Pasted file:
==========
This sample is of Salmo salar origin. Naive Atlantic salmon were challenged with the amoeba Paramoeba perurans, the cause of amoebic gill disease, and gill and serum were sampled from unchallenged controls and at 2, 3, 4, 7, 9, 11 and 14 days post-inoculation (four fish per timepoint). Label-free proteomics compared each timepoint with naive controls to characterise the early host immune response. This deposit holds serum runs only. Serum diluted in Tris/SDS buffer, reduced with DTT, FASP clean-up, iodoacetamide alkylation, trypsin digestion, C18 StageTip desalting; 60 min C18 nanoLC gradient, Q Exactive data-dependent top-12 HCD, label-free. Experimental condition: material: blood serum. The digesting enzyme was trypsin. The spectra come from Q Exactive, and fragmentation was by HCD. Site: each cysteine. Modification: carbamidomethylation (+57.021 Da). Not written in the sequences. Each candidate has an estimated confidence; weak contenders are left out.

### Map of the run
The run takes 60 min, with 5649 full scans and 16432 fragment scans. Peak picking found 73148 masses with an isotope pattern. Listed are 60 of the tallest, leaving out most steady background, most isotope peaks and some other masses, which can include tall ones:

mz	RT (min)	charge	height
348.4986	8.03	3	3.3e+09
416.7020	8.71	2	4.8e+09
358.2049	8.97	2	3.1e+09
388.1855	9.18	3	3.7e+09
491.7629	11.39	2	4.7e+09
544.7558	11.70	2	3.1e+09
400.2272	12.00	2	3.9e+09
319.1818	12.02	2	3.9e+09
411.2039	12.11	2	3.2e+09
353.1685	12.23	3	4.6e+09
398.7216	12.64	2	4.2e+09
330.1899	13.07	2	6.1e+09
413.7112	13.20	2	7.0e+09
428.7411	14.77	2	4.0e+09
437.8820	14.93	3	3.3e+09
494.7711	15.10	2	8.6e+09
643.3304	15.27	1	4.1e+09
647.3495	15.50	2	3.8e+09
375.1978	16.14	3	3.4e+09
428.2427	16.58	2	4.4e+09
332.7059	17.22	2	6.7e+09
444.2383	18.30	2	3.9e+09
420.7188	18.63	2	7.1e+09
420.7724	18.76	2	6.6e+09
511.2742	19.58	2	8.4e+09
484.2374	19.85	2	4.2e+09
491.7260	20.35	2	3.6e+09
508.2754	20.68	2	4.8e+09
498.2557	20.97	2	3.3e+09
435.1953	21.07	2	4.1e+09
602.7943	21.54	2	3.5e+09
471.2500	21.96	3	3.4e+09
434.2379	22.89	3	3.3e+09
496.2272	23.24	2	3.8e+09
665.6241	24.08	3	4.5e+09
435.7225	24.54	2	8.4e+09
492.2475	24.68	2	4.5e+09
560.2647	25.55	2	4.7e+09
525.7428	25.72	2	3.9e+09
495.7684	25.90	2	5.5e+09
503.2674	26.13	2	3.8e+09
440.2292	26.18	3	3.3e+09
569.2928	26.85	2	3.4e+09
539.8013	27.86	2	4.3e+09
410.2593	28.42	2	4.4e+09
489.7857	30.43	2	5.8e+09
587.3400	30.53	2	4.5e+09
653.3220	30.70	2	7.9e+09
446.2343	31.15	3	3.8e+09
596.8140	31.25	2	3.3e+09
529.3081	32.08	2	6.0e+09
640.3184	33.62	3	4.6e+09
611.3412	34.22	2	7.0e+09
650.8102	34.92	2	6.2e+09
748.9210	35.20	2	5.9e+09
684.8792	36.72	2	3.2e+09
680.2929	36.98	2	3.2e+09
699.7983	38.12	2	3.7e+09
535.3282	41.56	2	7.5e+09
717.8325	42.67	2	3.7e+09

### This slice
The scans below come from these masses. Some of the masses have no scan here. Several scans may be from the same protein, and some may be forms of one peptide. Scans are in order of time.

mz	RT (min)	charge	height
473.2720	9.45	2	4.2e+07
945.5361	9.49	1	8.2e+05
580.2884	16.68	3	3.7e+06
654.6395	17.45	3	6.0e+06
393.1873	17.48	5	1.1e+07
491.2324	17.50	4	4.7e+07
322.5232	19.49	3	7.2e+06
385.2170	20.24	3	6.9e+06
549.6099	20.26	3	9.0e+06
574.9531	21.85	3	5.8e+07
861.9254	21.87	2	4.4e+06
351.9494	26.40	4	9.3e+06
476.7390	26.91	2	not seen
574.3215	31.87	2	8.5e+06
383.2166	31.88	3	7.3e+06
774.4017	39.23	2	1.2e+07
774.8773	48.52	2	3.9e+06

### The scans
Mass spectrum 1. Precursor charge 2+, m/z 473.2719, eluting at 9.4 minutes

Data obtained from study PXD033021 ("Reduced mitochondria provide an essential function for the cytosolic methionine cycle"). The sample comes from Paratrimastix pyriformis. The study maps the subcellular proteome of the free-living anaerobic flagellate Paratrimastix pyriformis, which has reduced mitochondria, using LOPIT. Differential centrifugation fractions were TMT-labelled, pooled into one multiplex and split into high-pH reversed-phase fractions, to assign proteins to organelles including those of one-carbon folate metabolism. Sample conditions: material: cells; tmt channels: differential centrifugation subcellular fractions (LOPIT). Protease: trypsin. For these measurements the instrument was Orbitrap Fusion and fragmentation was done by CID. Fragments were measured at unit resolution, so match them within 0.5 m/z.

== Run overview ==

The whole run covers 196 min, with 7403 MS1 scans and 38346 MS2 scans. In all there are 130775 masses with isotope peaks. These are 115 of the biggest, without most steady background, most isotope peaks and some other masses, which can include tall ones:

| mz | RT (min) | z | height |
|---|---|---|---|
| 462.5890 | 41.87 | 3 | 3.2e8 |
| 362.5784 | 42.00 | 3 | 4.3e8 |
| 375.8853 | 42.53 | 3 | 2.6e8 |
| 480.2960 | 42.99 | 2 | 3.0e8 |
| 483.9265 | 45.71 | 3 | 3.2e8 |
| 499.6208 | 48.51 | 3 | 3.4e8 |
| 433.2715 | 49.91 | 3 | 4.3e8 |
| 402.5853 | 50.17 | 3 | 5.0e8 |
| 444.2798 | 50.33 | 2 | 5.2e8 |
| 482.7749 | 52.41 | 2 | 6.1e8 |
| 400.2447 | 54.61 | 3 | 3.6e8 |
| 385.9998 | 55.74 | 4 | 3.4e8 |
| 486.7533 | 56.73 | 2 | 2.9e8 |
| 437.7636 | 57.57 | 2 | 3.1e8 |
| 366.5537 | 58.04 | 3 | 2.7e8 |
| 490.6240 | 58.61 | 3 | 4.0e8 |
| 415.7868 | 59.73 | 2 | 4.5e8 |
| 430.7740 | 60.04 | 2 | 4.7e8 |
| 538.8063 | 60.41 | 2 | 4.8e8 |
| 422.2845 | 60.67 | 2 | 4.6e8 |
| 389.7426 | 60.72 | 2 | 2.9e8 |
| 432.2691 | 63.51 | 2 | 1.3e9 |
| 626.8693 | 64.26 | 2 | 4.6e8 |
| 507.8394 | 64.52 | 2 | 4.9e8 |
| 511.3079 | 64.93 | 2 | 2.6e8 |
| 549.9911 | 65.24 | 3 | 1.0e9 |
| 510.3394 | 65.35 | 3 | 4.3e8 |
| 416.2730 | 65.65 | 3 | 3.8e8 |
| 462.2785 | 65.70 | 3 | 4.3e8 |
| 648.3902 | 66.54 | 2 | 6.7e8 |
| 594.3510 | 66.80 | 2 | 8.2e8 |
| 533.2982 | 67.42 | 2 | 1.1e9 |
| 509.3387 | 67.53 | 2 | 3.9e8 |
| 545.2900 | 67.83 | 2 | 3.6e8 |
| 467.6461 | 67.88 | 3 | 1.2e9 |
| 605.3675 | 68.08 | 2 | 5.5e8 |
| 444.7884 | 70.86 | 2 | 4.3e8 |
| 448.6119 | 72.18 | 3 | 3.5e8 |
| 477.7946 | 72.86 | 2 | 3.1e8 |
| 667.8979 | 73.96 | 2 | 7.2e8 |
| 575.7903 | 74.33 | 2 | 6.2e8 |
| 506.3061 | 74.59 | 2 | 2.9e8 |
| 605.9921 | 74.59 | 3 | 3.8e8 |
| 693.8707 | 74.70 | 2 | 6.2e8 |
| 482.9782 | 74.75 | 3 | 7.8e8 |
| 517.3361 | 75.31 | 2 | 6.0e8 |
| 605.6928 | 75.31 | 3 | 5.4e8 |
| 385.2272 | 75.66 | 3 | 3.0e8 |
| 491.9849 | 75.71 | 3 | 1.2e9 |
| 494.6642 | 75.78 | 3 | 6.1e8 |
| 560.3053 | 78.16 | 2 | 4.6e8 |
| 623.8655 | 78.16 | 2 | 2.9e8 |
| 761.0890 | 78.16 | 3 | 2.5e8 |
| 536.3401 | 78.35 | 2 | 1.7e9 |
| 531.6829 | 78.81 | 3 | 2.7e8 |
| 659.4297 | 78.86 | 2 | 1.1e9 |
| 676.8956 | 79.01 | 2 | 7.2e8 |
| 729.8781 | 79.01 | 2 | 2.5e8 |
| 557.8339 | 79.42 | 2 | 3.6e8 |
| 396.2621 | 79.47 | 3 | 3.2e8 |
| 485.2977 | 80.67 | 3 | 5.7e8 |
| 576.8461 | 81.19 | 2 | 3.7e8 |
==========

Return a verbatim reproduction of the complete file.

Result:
This sample is of Salmo salar origin. Naive Atlantic salmon were challenged with the amoeba Paramoeba perurans, the cause of amoebic gill disease, and gill and serum were sampled from unchallenged controls and at 2, 3, 4, 7, 9, 11 and 14 days post-inoculation (four fish per timepoint). Label-free proteomics compared each timepoint with naive controls to characterise the early host immune response. This deposit holds serum runs only. Serum diluted in Tris/SDS buffer, reduced with DTT, FASP clean-up, iodoacetamide alkylation, trypsin digestion, C18 StageTip desalting; 60 min C18 nanoLC gradient, Q Exactive data-dependent top-12 HCD, label-free. Experimental condition: material: blood serum. The digesting enzyme was trypsin. The spectra come from Q Exactive, and fragmentation was by HCD. Site: each cysteine. Modification: carbamidomethylation (+57.021 Da). Not written in the sequences. Each candidate has an estimated confidence; weak contenders are left out.

### Map of the run
The run takes 60 min, with 5649 full scans and 16432 fragment scans. Peak picking found 73148 masses with an isotope pattern. Listed are 60 of the tallest, leaving out most steady background, most isotope peaks and some other masses, which can include tall ones:

mz	RT (min)	charge	height
348.4986	8.03	3	3.3e+09
416.7020	8.71	2	4.8e+09
358.2049	8.97	2	3.1e+09
388.1855	9.18	3	3.7e+09
491.7629	11.39	2	4.7e+09
544.7558	11.70	2	3.1e+09
400.2272	12.00	2	3.9e+09
319.1818	12.02	2	3.9e+09
411.2039	12.11	2	3.2e+09
353.1685	12.23	3	4.6e+09
398.7216	12.64	2	4.2e+09
330.1899	13.07	2	6.1e+09
413.7112	13.20	2	7.0e+09
428.7411	14.77	2	4.0e+09
437.8820	14.93	3	3.3e+09
494.7711	15.10	2	8.6e+09
643.3304	15.27	1	4.1e+09
647.3495	15.50	2	3.8e+09
375.1978	16.14	3	3.4e+09
428.2427	16.58	2	4.4e+09
332.7059	17.22	2	6.7e+09
444.2383	18.30	2	3.9e+09
420.7188	18.63	2	7.1e+09
420.7724	18.76	2	6.6e+09
511.2742	19.58	2	8.4e+09
484.2374	19.85	2	4.2e+09
491.7260	20.35	2	3.6e+09
508.2754	20.68	2	4.8e+09
498.2557	20.97	2	3.3e+09
435.1953	21.07	2	4.1e+09
602.7943	21.54	2	3.5e+09
471.2500	21.96	3	3.4e+09
434.2379	22.89	3	3.3e+09
496.2272	23.24	2	3.8e+09
665.6241	24.08	3	4.5e+09
435.7225	24.54	2	8.4e+09
492.2475	24.68	2	4.5e+09
560.2647	25.55	2	4.7e+09
525.7428	25.72	2	3.9e+09
495.7684	25.90	2	5.5e+09
503.2674	26.13	2	3.8e+09
440.2292	26.18	3	3.3e+09
569.2928	26.85	2	3.4e+09
539.8013	27.86	2	4.3e+09
410.2593	28.42	2	4.4e+09
489.7857	30.43	2	5.8e+09
587.3400	30.53	2	4.5e+09
653.3220	30.70	2	7.9e+09
446.2343	31.15	3	3.8e+09
596.8140	31.25	2	3.3e+09
529.3081	32.08	2	6.0e+09
640.3184	33.62	3	4.6e+09
611.3412	34.22	2	7.0e+09
650.8102	34.92	2	6.2e+09
748.9210	35.20	2	5.9e+09
684.8792	36.72	2	3.2e+09
680.2929	36.98	2	3.2e+09
699.7983	38.12	2	3.7e+09
535.3282	41.56	2	7.5e+09
717.8325	42.67	2	3.7e+09

### This slice
The scans below come from these masses. Some of the masses have no scan here. Several scans may be from the same protein, and some may be forms of one peptide. Scans are in order of time.

mz	RT (min)	charge	height
473.2720	9.45	2	4.2e+07
945.5361	9.49	1	8.2e+05
580.2884	16.68	3	3.7e+06
654.6395	17.45	3	6.0e+06
393.1873	17.48	5	1.1e+07
491.2324	17.50	4	4.7e+07
322.5232	19.49	3	7.2e+06
385.2170	20.24	3	6.9e+06
549.6099	20.26	3	9.0e+06
574.9531	21.85	3	5.8e+07
861.9254	21.87	2	4.4e+06
351.9494	26.40	4	9.3e+06
476.7390	26.91	2	not seen
574.3215	31.87	2	8.5e+06
383.2166	31.88	3	7.3e+06
774.4017	39.23	2	1.2e+07
774.8773	48.52	2	3.9e+06

### The scans
Mass spectrum 1. Precursor charge 2+, m/z 473.2719, eluting at 9.4 minutes

Data obtained from study PXD033021 ("Reduced mitochondria provide an essential function for the cytosolic methionine cycle"). The sample comes from Paratrimastix pyriformis. The study maps the subcellular proteome of the free-living anaerobic flagellate Paratrimastix pyriformis, which has reduced mitochondria, using LOPIT. Differential centrifugation fractions were TMT-labelled, pooled into one multiplex and split into high-pH reversed-phase fractions, to assign proteins to organelles including those of one-carbon folate metabolism. Sample conditions: material: cells; tmt channels: differential centrifugation subcellular fractions (LOPIT). Protease: trypsin. For these measurements the instrument was Orbitrap Fusion and fragmentation was done by CID. Fragments were measured at unit resolution, so match them within 0.5 m/z.

== Run overview ==

The whole run covers 196 min, with 7403 MS1 scans and 38346 MS2 scans. In all there are 130775 masses with isotope peaks. These are 115 of the biggest, without most steady background, most isotope peaks and some other masses, which can include tall ones:

| mz | RT (min) | z | height |
|---|---|---|---|
| 462.5890 | 41.87 | 3 | 3.2e8 |
| 362.5784 | 42.00 | 3 | 4.3e8 |
| 375.8853 | 42.53 | 3 | 2.6e8 |
| 480.2960 | 42.99 | 2 | 3.0e8 |
| 483.9265 | 45.71 | 3 | 3.2e8 |
| 499.6208 | 48.51 | 3 | 3.4e8 |
| 433.2715 | 49.91 | 3 | 4.3e8 |
| 402.5853 | 50.17 | 3 | 5.0e8 |
| 444.2798 | 50.33 | 2 | 5.2e8 |
| 482.7749 | 52.41 | 2 | 6.1e8 |
| 400.2447 | 54.61 | 3 | 3.6e8 |
| 385.9998 | 55.74 | 4 | 3.4e8 |
| 486.7533 | 56.73 | 2 | 2.9e8 |
| 437.7636 | 57.57 | 2 | 3.1e8 |
| 366.5537 | 58.04 | 3 | 2.7e8 |
| 490.6240 | 58.61 | 3 | 4.0e8 |
| 415.7868 | 59.73 | 2 | 4.5e8 |
| 430.7740 | 60.04 | 2 | 4.7e8 |
| 538.8063 | 60.41 | 2 | 4.8e8 |
| 422.2845 | 60.67 | 2 | 4.6e8 |
| 389.7426 | 60.72 | 2 | 2.9e8 |
| 432.2691 | 63.51 | 2 | 1.3e9 |
| 626.8693 | 64.26 | 2 | 4.6e8 |
| 507.8394 | 64.52 | 2 | 4.9e8 |
| 511.3079 | 64.93 | 2 | 2.6e8 |
| 549.9911 | 65.24 | 3 | 1.0e9 |
| 510.3394 | 65.35 | 3 | 4.3e8 |
| 416.2730 | 65.65 | 3 | 3.8e8 |
| 462.2785 | 65.70 | 3 | 4.3e8 |
| 648.3902 | 66.54 | 2 | 6.7e8 |
| 594.3510 | 66.80 | 2 | 8.2e8 |
| 533.2982 | 67.42 | 2 | 1.1e9 |
| 509.3387 | 67.53 | 2 | 3.9e8 |
| 545.2900 | 67.83 | 2 | 3.6e8 |
| 467.6461 | 67.88 | 3 | 1.2e9 |
| 605.3675 | 68.08 | 2 | 5.5e8 |
| 444.7884 | 70.86 | 2 | 4.3e8 |
| 448.6119 | 72.18 | 3 | 3.5e8 |
| 477.7946 | 72.86 | 2 | 3.1e8 |
| 667.8979 | 73.96 | 2 | 7.2e8 |
| 575.7903 | 74.33 | 2 | 6.2e8 |
| 506.3061 | 74.59 | 2 | 2.9e8 |
| 605.9921 | 74.59 | 3 | 3.8e8 |
| 693.8707 | 74.70 | 2 | 6.2e8 |
| 482.9782 | 74.75 | 3 | 7.8e8 |
| 517.3361 | 75.31 | 2 | 6.0e8 |
| 605.6928 | 75.31 | 3 | 5.4e8 |
| 385.2272 | 75.66 | 3 | 3.0e8 |
| 491.9849 | 75.71 | 3 | 1.2e9 |
| 494.6642 | 75.78 | 3 | 6.1e8 |
| 560.3053 | 78.16 | 2 | 4.6e8 |
| 623.8655 | 78.16 | 2 | 2.9e8 |
| 761.0890 | 78.16 | 3 | 2.5e8 |
| 536.3401 | 78.35 | 2 | 1.7e9 |
| 531.6829 | 78.81 | 3 | 2.7e8 |
| 659.4297 | 78.86 | 2 | 1.1e9 |
| 676.8956 | 79.01 | 2 | 7.2e8 |
| 729.8781 | 79.01 | 2 | 2.5e8 |
| 557.8339 | 79.42 | 2 | 3.6e8 |
| 396.2621 | 79.47 | 3 | 3.2e8 |
| 485.2977 | 80.67 | 3 | 5.7e8 |
| 576.8461 | 81.19 | 2 | 3.7e8 |